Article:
Talks to install mobile services on London Underground collapse

Plans to provide mobile access on the Tube ahead of the London 2012 Olympics fall apart after parties fail to agree financing

Talks to install mobile services on London Underground collapse

Plans to install mobile access on the Tube in time for the London 2012 Olympics have broken down after Transport for London (TfL), operators and communications contractor Thales failed to reach an agreement. A deal needed to be cut by 4 April if the mobile network was to be installed in time to meet the 2012 London Olympics deadline.

Sources close to the deal told Mobile earlier this week that the parties were ‘still in negotiations’. However, an operator source said yesterday: ‘The figure the operators thought it was worth wasn’t what they wanted.

‘The deal isn’t going to happen because we have run out of time to get a service up and running before the Olympics. It has been complicated by the sheer complexity of putting mobile services into stations, many of which go back to the Victorian era.’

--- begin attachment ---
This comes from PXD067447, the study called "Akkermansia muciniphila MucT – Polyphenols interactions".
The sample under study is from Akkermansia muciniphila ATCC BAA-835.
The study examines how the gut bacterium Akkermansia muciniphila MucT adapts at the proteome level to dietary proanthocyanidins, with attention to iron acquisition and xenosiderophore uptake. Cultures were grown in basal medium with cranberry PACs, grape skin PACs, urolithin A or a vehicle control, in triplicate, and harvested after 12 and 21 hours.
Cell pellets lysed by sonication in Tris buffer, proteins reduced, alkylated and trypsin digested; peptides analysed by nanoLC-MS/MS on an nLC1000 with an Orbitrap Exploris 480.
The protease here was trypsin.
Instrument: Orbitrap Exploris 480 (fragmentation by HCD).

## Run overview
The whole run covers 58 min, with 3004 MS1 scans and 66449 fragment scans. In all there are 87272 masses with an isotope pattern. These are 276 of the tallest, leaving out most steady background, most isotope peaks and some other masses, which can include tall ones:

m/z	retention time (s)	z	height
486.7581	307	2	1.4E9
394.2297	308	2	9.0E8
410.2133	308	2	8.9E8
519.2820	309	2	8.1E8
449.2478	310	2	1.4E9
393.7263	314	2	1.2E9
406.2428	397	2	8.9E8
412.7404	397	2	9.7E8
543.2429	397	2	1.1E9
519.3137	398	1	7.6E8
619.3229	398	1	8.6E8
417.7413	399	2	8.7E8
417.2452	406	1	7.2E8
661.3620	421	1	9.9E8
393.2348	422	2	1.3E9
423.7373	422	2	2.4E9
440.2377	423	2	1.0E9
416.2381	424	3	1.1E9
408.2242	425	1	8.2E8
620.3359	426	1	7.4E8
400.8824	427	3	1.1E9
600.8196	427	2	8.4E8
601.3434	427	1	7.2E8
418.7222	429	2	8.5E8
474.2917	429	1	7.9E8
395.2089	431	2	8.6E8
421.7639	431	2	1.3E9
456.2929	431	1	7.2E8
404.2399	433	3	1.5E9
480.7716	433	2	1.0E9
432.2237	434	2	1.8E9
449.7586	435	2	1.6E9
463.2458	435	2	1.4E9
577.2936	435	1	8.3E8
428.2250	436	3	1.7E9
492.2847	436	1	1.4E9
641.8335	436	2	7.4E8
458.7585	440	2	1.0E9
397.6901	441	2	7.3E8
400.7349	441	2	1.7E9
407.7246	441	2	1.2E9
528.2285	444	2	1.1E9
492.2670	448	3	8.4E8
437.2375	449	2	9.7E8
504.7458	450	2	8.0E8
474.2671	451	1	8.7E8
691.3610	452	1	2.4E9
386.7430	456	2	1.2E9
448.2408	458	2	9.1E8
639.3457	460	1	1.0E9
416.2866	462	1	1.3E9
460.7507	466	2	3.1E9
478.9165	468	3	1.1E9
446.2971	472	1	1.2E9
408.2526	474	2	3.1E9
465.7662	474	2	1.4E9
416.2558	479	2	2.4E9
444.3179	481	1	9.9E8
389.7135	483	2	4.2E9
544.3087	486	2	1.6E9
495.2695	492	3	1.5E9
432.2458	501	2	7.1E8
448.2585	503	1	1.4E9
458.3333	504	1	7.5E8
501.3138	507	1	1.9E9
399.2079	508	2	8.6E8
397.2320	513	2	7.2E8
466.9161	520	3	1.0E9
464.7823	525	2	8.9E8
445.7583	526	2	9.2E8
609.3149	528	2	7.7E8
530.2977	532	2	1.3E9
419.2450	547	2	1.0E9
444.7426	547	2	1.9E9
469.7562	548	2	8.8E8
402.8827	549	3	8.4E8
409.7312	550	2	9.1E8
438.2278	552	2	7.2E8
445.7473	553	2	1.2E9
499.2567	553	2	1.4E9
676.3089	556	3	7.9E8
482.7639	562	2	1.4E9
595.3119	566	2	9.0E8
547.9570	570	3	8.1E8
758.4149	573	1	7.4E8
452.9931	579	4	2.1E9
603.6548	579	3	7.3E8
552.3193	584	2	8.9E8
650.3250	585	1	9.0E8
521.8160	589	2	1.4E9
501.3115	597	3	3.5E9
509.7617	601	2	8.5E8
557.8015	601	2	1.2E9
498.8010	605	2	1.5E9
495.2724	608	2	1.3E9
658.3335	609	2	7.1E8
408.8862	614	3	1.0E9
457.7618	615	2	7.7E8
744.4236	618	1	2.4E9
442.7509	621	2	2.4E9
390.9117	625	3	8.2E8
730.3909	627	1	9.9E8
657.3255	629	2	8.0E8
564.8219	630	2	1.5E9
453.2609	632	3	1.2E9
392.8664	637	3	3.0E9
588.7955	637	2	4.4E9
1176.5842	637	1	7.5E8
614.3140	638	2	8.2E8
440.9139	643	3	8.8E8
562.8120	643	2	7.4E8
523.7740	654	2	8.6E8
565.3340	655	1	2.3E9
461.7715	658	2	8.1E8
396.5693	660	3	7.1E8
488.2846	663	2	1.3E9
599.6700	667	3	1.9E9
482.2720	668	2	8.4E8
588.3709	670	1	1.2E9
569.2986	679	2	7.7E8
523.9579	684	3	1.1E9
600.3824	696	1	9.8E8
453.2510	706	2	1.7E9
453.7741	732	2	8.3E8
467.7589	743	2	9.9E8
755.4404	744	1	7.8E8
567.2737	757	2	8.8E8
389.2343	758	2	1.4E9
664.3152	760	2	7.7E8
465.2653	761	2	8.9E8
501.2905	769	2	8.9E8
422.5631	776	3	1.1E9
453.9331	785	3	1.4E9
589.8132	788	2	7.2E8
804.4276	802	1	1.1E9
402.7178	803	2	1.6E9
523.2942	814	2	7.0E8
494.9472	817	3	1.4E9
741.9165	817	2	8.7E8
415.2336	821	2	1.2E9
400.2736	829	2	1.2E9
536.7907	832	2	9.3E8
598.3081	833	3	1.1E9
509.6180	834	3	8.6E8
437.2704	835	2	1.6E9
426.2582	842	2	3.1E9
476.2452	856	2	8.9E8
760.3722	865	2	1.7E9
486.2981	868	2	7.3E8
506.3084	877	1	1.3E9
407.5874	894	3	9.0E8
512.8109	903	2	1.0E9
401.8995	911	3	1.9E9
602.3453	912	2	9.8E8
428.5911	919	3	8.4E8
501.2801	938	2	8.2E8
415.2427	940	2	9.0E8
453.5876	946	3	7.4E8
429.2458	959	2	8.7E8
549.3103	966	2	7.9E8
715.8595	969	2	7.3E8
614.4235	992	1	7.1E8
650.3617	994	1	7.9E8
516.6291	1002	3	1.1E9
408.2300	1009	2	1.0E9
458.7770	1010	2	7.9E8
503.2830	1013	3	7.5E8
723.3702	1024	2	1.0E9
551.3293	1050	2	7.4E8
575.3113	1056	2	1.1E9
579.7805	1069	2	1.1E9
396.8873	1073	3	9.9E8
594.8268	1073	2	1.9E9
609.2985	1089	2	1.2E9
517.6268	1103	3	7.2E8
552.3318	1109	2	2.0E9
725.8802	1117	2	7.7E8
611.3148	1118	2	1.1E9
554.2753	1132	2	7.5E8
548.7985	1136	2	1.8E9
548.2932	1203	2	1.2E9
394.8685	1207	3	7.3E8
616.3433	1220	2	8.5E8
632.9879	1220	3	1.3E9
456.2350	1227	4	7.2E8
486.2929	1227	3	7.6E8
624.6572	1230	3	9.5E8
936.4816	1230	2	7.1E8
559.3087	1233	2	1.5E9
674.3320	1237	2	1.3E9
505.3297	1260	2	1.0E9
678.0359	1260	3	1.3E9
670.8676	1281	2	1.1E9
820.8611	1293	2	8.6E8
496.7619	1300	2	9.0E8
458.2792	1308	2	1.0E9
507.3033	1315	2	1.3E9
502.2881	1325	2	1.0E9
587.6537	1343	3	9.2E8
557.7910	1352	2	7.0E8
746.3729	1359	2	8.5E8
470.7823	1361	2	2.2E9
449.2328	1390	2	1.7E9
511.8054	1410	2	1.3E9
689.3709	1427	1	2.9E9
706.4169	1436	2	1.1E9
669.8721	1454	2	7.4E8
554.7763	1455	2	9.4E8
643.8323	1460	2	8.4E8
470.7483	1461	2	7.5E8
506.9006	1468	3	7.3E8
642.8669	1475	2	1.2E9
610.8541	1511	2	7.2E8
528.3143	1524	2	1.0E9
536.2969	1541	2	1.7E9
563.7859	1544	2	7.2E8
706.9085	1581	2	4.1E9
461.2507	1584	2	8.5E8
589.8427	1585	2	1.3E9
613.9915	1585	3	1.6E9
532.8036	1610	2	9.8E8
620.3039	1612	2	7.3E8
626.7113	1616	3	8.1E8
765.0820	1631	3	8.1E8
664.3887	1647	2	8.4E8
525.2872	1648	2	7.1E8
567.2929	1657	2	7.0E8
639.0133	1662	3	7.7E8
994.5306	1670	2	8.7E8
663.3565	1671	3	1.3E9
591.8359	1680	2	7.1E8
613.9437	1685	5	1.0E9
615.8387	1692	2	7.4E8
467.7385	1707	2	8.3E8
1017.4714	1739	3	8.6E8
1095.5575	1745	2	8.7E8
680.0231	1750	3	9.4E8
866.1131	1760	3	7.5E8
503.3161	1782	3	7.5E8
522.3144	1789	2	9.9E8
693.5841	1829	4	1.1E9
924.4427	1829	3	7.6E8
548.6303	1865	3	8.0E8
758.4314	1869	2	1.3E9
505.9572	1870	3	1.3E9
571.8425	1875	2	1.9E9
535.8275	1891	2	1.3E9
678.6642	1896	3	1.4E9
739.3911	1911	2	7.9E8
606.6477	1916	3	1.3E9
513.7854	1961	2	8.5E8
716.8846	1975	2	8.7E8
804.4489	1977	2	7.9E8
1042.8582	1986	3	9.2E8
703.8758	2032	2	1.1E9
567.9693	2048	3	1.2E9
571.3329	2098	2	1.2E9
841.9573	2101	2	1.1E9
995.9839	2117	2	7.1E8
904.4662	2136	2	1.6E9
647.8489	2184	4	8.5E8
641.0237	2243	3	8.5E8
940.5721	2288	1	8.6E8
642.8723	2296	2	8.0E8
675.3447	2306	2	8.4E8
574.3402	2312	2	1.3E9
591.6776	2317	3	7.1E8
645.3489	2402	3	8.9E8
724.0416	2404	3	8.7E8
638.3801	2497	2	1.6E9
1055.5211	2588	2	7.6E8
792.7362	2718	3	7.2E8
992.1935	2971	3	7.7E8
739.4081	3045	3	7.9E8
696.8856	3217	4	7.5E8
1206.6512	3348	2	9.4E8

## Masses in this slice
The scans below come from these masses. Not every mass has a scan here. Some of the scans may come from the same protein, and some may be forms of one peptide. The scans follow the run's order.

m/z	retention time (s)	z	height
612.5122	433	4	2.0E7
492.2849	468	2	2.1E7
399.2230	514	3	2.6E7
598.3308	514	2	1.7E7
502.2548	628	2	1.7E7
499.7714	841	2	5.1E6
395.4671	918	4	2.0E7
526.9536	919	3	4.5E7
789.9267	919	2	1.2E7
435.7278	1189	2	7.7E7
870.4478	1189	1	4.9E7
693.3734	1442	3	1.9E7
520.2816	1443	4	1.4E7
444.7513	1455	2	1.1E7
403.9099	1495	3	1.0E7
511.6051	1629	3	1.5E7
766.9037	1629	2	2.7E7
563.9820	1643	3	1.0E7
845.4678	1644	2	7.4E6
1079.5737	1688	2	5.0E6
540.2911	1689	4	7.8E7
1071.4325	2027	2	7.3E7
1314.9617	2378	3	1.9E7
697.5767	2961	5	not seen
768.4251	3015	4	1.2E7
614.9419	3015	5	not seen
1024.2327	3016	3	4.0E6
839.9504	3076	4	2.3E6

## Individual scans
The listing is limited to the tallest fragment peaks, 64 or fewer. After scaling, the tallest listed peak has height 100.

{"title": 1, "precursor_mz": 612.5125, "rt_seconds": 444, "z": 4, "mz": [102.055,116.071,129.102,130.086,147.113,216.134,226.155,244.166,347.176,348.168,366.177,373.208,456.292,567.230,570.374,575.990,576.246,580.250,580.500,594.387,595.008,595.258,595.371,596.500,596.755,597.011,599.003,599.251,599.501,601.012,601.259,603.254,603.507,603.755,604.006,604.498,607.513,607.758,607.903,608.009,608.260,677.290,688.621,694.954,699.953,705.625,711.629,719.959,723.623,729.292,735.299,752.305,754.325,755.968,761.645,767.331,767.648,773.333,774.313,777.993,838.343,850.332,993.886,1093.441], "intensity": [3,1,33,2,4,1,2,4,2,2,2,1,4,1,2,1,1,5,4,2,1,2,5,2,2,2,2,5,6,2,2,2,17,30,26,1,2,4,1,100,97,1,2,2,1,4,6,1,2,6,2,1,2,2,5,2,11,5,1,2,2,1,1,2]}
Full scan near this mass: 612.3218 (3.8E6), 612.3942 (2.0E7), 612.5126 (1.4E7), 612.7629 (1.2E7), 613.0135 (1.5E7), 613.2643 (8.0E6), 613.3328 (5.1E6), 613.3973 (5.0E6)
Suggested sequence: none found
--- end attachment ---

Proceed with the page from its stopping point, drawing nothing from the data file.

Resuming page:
Sources said that some of the preliminary work had already been done, paid for by mobile companies and costing several millions of pounds.

A source added: ‘From the operators’ perspective this wasn’t about making money. It also wasn’t about security issues. It’s a very complicated project and the negotiations for a mobile network on the tube before the Olympics have fallen.’

A joint statement from Vodafone, O2, Everything Everywhere and Three, said: 'We have been working closely with infrastructure partners and London Underground for some time with the hope of delivering mobile services to the London Underground, and are disappointed that it will not be possible to deliver such services in time for next year’s Olympic games.

'As a group, we will continue to positively explore all other avenues available to us in order to provide a service at a later date.'

It is understood that operator chief technical officers had previously been working together successfully on the deal.

Meanwhile, Huawei, which had reportedly offered London £50m of funding, was testing its kit on the network. Thales was appointed to run the managed service part of the deal. Meanwhile, London Underground has also put out a tender to put Wi-Fi on the Tube network.

Written by Wireless magazine
Wireless magazine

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